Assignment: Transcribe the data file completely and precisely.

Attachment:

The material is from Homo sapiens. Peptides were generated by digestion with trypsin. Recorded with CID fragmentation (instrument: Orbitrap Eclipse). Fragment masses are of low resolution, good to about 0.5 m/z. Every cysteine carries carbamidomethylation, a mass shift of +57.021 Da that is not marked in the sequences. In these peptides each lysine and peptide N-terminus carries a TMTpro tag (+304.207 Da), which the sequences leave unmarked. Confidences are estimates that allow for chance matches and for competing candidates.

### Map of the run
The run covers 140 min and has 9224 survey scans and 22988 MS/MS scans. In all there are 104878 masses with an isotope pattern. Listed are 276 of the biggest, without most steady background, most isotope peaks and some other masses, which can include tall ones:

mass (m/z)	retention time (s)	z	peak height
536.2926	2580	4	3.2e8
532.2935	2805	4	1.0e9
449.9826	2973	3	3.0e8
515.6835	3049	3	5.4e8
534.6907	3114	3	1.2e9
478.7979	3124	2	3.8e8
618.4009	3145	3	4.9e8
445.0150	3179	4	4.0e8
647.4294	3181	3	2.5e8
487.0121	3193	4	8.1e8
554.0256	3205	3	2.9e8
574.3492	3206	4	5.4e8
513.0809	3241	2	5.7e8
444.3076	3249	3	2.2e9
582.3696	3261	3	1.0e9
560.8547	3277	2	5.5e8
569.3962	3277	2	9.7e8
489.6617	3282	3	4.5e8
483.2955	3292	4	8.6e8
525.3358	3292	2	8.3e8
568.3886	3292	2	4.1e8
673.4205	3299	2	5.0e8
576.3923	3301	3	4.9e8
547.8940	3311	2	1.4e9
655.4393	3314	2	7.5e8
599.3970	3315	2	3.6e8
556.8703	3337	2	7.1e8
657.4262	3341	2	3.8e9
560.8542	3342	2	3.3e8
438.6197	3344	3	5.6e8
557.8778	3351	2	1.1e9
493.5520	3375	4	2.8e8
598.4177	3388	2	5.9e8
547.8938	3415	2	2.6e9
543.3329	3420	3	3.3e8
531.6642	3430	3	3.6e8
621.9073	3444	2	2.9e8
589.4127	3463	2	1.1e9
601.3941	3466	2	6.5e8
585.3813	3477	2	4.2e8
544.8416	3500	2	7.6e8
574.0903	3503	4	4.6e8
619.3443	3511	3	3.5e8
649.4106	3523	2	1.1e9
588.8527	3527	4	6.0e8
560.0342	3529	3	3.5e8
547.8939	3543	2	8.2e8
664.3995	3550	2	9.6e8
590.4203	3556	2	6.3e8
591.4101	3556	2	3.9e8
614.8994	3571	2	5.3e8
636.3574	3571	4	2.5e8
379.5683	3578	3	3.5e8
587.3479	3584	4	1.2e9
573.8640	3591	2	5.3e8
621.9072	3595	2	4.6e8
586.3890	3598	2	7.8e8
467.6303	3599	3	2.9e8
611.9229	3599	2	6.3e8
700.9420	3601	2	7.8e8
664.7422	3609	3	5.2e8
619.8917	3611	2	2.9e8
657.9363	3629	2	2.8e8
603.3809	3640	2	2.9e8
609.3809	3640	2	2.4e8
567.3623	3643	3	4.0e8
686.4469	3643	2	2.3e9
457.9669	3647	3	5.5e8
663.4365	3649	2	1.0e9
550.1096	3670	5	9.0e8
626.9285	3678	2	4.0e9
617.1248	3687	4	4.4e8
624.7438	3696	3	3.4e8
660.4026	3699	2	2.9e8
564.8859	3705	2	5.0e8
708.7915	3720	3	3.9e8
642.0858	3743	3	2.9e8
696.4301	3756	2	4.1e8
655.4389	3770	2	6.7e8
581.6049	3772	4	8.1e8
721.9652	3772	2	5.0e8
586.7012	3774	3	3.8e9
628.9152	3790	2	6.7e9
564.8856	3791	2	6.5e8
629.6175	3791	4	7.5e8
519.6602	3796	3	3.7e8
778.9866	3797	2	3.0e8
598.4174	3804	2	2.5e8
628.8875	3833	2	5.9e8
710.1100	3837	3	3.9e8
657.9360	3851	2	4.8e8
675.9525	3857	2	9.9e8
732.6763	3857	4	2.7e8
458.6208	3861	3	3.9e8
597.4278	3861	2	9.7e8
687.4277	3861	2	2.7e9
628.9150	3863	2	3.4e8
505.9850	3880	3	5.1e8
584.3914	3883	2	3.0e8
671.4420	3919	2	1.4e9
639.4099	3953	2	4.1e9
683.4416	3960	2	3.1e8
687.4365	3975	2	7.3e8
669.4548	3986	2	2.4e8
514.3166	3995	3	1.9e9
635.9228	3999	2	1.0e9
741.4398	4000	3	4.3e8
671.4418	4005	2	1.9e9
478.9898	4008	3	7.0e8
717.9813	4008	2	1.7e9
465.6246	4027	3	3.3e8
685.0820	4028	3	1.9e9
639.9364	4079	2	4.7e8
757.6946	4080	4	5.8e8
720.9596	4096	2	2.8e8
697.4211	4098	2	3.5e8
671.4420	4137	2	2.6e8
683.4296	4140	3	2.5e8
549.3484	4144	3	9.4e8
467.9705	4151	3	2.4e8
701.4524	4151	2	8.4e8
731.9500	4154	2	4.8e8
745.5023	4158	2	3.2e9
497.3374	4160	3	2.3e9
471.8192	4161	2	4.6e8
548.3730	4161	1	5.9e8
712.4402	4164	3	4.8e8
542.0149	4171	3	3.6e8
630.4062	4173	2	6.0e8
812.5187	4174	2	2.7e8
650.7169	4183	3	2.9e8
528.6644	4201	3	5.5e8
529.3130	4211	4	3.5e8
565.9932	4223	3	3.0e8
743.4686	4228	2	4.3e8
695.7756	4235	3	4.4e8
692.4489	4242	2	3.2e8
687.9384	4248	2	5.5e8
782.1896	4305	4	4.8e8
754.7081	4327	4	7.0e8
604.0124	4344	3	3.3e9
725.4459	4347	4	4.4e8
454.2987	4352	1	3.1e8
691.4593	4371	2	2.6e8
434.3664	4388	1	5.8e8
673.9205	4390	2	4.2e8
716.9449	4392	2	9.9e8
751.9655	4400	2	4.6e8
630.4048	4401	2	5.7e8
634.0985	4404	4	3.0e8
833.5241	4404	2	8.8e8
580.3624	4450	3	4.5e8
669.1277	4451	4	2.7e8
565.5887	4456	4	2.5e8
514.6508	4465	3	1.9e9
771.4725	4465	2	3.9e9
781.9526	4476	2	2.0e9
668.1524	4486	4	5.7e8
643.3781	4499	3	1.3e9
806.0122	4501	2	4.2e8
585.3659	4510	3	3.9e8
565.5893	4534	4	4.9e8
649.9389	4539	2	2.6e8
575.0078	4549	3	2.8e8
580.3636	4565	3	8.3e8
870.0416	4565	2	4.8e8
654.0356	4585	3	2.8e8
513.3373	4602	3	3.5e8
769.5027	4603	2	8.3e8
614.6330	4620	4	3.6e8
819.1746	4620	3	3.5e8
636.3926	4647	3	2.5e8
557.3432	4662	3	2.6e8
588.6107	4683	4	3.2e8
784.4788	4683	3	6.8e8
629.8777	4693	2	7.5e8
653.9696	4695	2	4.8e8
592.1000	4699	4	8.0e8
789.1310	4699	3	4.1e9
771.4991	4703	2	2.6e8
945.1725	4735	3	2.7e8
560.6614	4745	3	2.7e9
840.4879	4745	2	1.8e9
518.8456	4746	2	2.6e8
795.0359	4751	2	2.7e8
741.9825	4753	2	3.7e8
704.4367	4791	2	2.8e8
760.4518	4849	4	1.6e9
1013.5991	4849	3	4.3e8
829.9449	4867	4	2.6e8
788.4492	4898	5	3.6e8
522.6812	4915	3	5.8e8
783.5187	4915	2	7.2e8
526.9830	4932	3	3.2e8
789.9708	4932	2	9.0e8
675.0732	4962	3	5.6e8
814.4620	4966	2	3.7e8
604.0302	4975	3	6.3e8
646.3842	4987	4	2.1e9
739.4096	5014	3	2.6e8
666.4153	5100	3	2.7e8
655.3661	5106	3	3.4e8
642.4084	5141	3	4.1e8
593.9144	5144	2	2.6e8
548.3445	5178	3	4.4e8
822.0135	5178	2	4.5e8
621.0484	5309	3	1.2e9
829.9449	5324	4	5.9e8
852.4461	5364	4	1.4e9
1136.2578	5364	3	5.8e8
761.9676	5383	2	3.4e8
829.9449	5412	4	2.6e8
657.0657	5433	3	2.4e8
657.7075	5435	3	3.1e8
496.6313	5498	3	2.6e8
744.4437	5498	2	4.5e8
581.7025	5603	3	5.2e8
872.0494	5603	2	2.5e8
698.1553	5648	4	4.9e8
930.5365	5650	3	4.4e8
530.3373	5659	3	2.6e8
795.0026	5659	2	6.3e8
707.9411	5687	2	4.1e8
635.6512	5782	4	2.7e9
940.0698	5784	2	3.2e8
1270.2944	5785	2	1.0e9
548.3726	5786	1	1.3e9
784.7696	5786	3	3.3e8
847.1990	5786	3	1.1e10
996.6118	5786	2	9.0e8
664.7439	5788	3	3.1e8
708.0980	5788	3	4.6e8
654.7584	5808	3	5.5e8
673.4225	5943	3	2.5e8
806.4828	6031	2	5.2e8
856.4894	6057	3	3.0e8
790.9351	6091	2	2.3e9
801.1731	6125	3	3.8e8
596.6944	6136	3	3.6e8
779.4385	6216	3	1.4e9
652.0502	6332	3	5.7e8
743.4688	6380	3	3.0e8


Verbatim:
The material is from Homo sapiens. Peptides were generated by digestion with trypsin. Recorded with CID fragmentation (instrument: Orbitrap Eclipse). Fragment masses are of low resolution, good to about 0.5 m/z. Every cysteine carries carbamidomethylation, a mass shift of +57.021 Da that is not marked in the sequences. In these peptides each lysine and peptide N-terminus carries a TMTpro tag (+304.207 Da), which the sequences leave unmarked. Confidences are estimates that allow for chance matches and for competing candidates.

### Map of the run
The run covers 140 min and has 9224 survey scans and 22988 MS/MS scans. In all there are 104878 masses with an isotope pattern. Listed are 276 of the biggest, without most steady background, most isotope peaks and some other masses, which can include tall ones:

mass (m/z)	retention time (s)	z	peak height
536.2926	2580	4	3.2e8
532.2935	2805	4	1.0e9
449.9826	2973	3	3.0e8
515.6835	3049	3	5.4e8
534.6907	3114	3	1.2e9
478.7979	3124	2	3.8e8
618.4009	3145	3	4.9e8
445.0150	3179	4	4.0e8
647.4294	3181	3	2.5e8
487.0121	3193	4	8.1e8
554.0256	3205	3	2.9e8
574.3492	3206	4	5.4e8
513.0809	3241	2	5.7e8
444.3076	3249	3	2.2e9
582.3696	3261	3	1.0e9
560.8547	3277	2	5.5e8
569.3962	3277	2	9.7e8
489.6617	3282	3	4.5e8
483.2955	3292	4	8.6e8
525.3358	3292	2	8.3e8
568.3886	3292	2	4.1e8
673.4205	3299	2	5.0e8
576.3923	3301	3	4.9e8
547.8940	3311	2	1.4e9
655.4393	3314	2	7.5e8
599.3970	3315	2	3.6e8
556.8703	3337	2	7.1e8
657.4262	3341	2	3.8e9
560.8542	3342	2	3.3e8
438.6197	3344	3	5.6e8
557.8778	3351	2	1.1e9
493.5520	3375	4	2.8e8
598.4177	3388	2	5.9e8
547.8938	3415	2	2.6e9
543.3329	3420	3	3.3e8
531.6642	3430	3	3.6e8
621.9073	3444	2	2.9e8
589.4127	3463	2	1.1e9
601.3941	3466	2	6.5e8
585.3813	3477	2	4.2e8
544.8416	3500	2	7.6e8
574.0903	3503	4	4.6e8
619.3443	3511	3	3.5e8
649.4106	3523	2	1.1e9
588.8527	3527	4	6.0e8
560.0342	3529	3	3.5e8
547.8939	3543	2	8.2e8
664.3995	3550	2	9.6e8
590.4203	3556	2	6.3e8
591.4101	3556	2	3.9e8
614.8994	3571	2	5.3e8
636.3574	3571	4	2.5e8
379.5683	3578	3	3.5e8
587.3479	3584	4	1.2e9
573.8640	3591	2	5.3e8
621.9072	3595	2	4.6e8
586.3890	3598	2	7.8e8
467.6303	3599	3	2.9e8
611.9229	3599	2	6.3e8
700.9420	3601	2	7.8e8
664.7422	3609	3	5.2e8
619.8917	3611	2	2.9e8
657.9363	3629	2	2.8e8
603.3809	3640	2	2.9e8
609.3809	3640	2	2.4e8
567.3623	3643	3	4.0e8
686.4469	3643	2	2.3e9
457.9669	3647	3	5.5e8
663.4365	3649	2	1.0e9
550.1096	3670	5	9.0e8
626.9285	3678	2	4.0e9
617.1248	3687	4	4.4e8
624.7438	3696	3	3.4e8
660.4026	3699	2	2.9e8
564.8859	3705	2	5.0e8
708.7915	3720	3	3.9e8
642.0858	3743	3	2.9e8
696.4301	3756	2	4.1e8
655.4389	3770	2	6.7e8
581.6049	3772	4	8.1e8
721.9652	3772	2	5.0e8
586.7012	3774	3	3.8e9
628.9152	3790	2	6.7e9
564.8856	3791	2	6.5e8
629.6175	3791	4	7.5e8
519.6602	3796	3	3.7e8
778.9866	3797	2	3.0e8
598.4174	3804	2	2.5e8
628.8875	3833	2	5.9e8
710.1100	3837	3	3.9e8
657.9360	3851	2	4.8e8
675.9525	3857	2	9.9e8
732.6763	3857	4	2.7e8
458.6208	3861	3	3.9e8
597.4278	3861	2	9.7e8
687.4277	3861	2	2.7e9
628.9150	3863	2	3.4e8
505.9850	3880	3	5.1e8
584.3914	3883	2	3.0e8
671.4420	3919	2	1.4e9
639.4099	3953	2	4.1e9
683.4416	3960	2	3.1e8
687.4365	3975	2	7.3e8
669.4548	3986	2	2.4e8
514.3166	3995	3	1.9e9
635.9228	3999	2	1.0e9
741.4398	4000	3	4.3e8
671.4418	4005	2	1.9e9
478.9898	4008	3	7.0e8
717.9813	4008	2	1.7e9
465.6246	4027	3	3.3e8
685.0820	4028	3	1.9e9
639.9364	4079	2	4.7e8
757.6946	4080	4	5.8e8
720.9596	4096	2	2.8e8
697.4211	4098	2	3.5e8
671.4420	4137	2	2.6e8
683.4296	4140	3	2.5e8
549.3484	4144	3	9.4e8
467.9705	4151	3	2.4e8
701.4524	4151	2	8.4e8
731.9500	4154	2	4.8e8
745.5023	4158	2	3.2e9
497.3374	4160	3	2.3e9
471.8192	4161	2	4.6e8
548.3730	4161	1	5.9e8
712.4402	4164	3	4.8e8
542.0149	4171	3	3.6e8
630.4062	4173	2	6.0e8
812.5187	4174	2	2.7e8
650.7169	4183	3	2.9e8
528.6644	4201	3	5.5e8
529.3130	4211	4	3.5e8
565.9932	4223	3	3.0e8
743.4686	4228	2	4.3e8
695.7756	4235	3	4.4e8
692.4489	4242	2	3.2e8
687.9384	4248	2	5.5e8
782.1896	4305	4	4.8e8
754.7081	4327	4	7.0e8
604.0124	4344	3	3.3e9
725.4459	4347	4	4.4e8
454.2987	4352	1	3.1e8
691.4593	4371	2	2.6e8
434.3664	4388	1	5.8e8
673.9205	4390	2	4.2e8
716.9449	4392	2	9.9e8
751.9655	4400	2	4.6e8
630.4048	4401	2	5.7e8
634.0985	4404	4	3.0e8
833.5241	4404	2	8.8e8
580.3624	4450	3	4.5e8
669.1277	4451	4	2.7e8
565.5887	4456	4	2.5e8
514.6508	4465	3	1.9e9
771.4725	4465	2	3.9e9
781.9526	4476	2	2.0e9
668.1524	4486	4	5.7e8
643.3781	4499	3	1.3e9
806.0122	4501	2	4.2e8
585.3659	4510	3	3.9e8
565.5893	4534	4	4.9e8
649.9389	4539	2	2.6e8
575.0078	4549	3	2.8e8
580.3636	4565	3	8.3e8
870.0416	4565	2	4.8e8
654.0356	4585	3	2.8e8
513.3373	4602	3	3.5e8
769.5027	4603	2	8.3e8
614.6330	4620	4	3.6e8
819.1746	4620	3	3.5e8
636.3926	4647	3	2.5e8
557.3432	4662	3	2.6e8
588.6107	4683	4	3.2e8
784.4788	4683	3	6.8e8
629.8777	4693	2	7.5e8
653.9696	4695	2	4.8e8
592.1000	4699	4	8.0e8
789.1310	4699	3	4.1e9
771.4991	4703	2	2.6e8
945.1725	4735	3	2.7e8
560.6614	4745	3	2.7e9
840.4879	4745	2	1.8e9
518.8456	4746	2	2.6e8
795.0359	4751	2	2.7e8
741.9825	4753	2	3.7e8
704.4367	4791	2	2.8e8
760.4518	4849	4	1.6e9
1013.5991	4849	3	4.3e8
829.9449	4867	4	2.6e8
788.4492	4898	5	3.6e8
522.6812	4915	3	5.8e8
783.5187	4915	2	7.2e8
526.9830	4932	3	3.2e8
789.9708	4932	2	9.0e8
675.0732	4962	3	5.6e8
814.4620	4966	2	3.7e8
604.0302	4975	3	6.3e8
646.3842	4987	4	2.1e9
739.4096	5014	3	2.6e8
666.4153	5100	3	2.7e8
655.3661	5106	3	3.4e8
642.4084	5141	3	4.1e8
593.9144	5144	2	2.6e8
548.3445	5178	3	4.4e8
822.0135	5178	2	4.5e8
621.0484	5309	3	1.2e9
829.9449	5324	4	5.9e8
852.4461	5364	4	1.4e9
1136.2578	5364	3	5.8e8
761.9676	5383	2	3.4e8
829.9449	5412	4	2.6e8
657.0657	5433	3	2.4e8
657.7075	5435	3	3.1e8
496.6313	5498	3	2.6e8
744.4437	5498	2	4.5e8
581.7025	5603	3	5.2e8
872.0494	5603	2	2.5e8
698.1553	5648	4	4.9e8
930.5365	5650	3	4.4e8
530.3373	5659	3	2.6e8
795.0026	5659	2	6.3e8
707.9411	5687	2	4.1e8
635.6512	5782	4	2.7e9
940.0698	5784	2	3.2e8
1270.2944	5785	2	1.0e9
548.3726	5786	1	1.3e9
784.7696	5786	3	3.3e8
847.1990	5786	3	1.1e10
996.6118	5786	2	9.0e8
664.7439	5788	3	3.1e8
708.0980	5788	3	4.6e8
654.7584	5808	3	5.5e8
673.4225	5943	3	2.5e8
806.4828	6031	2	5.2e8
856.4894	6057	3	3.0e8
790.9351	6091	2	2.3e9
801.1731	6125	3	3.8e8
596.6944	6136	3	3.6e8
779.4385	6216	3	1.4e9
652.0502	6332	3	5.7e8
743.4688	6380	3	3.0e8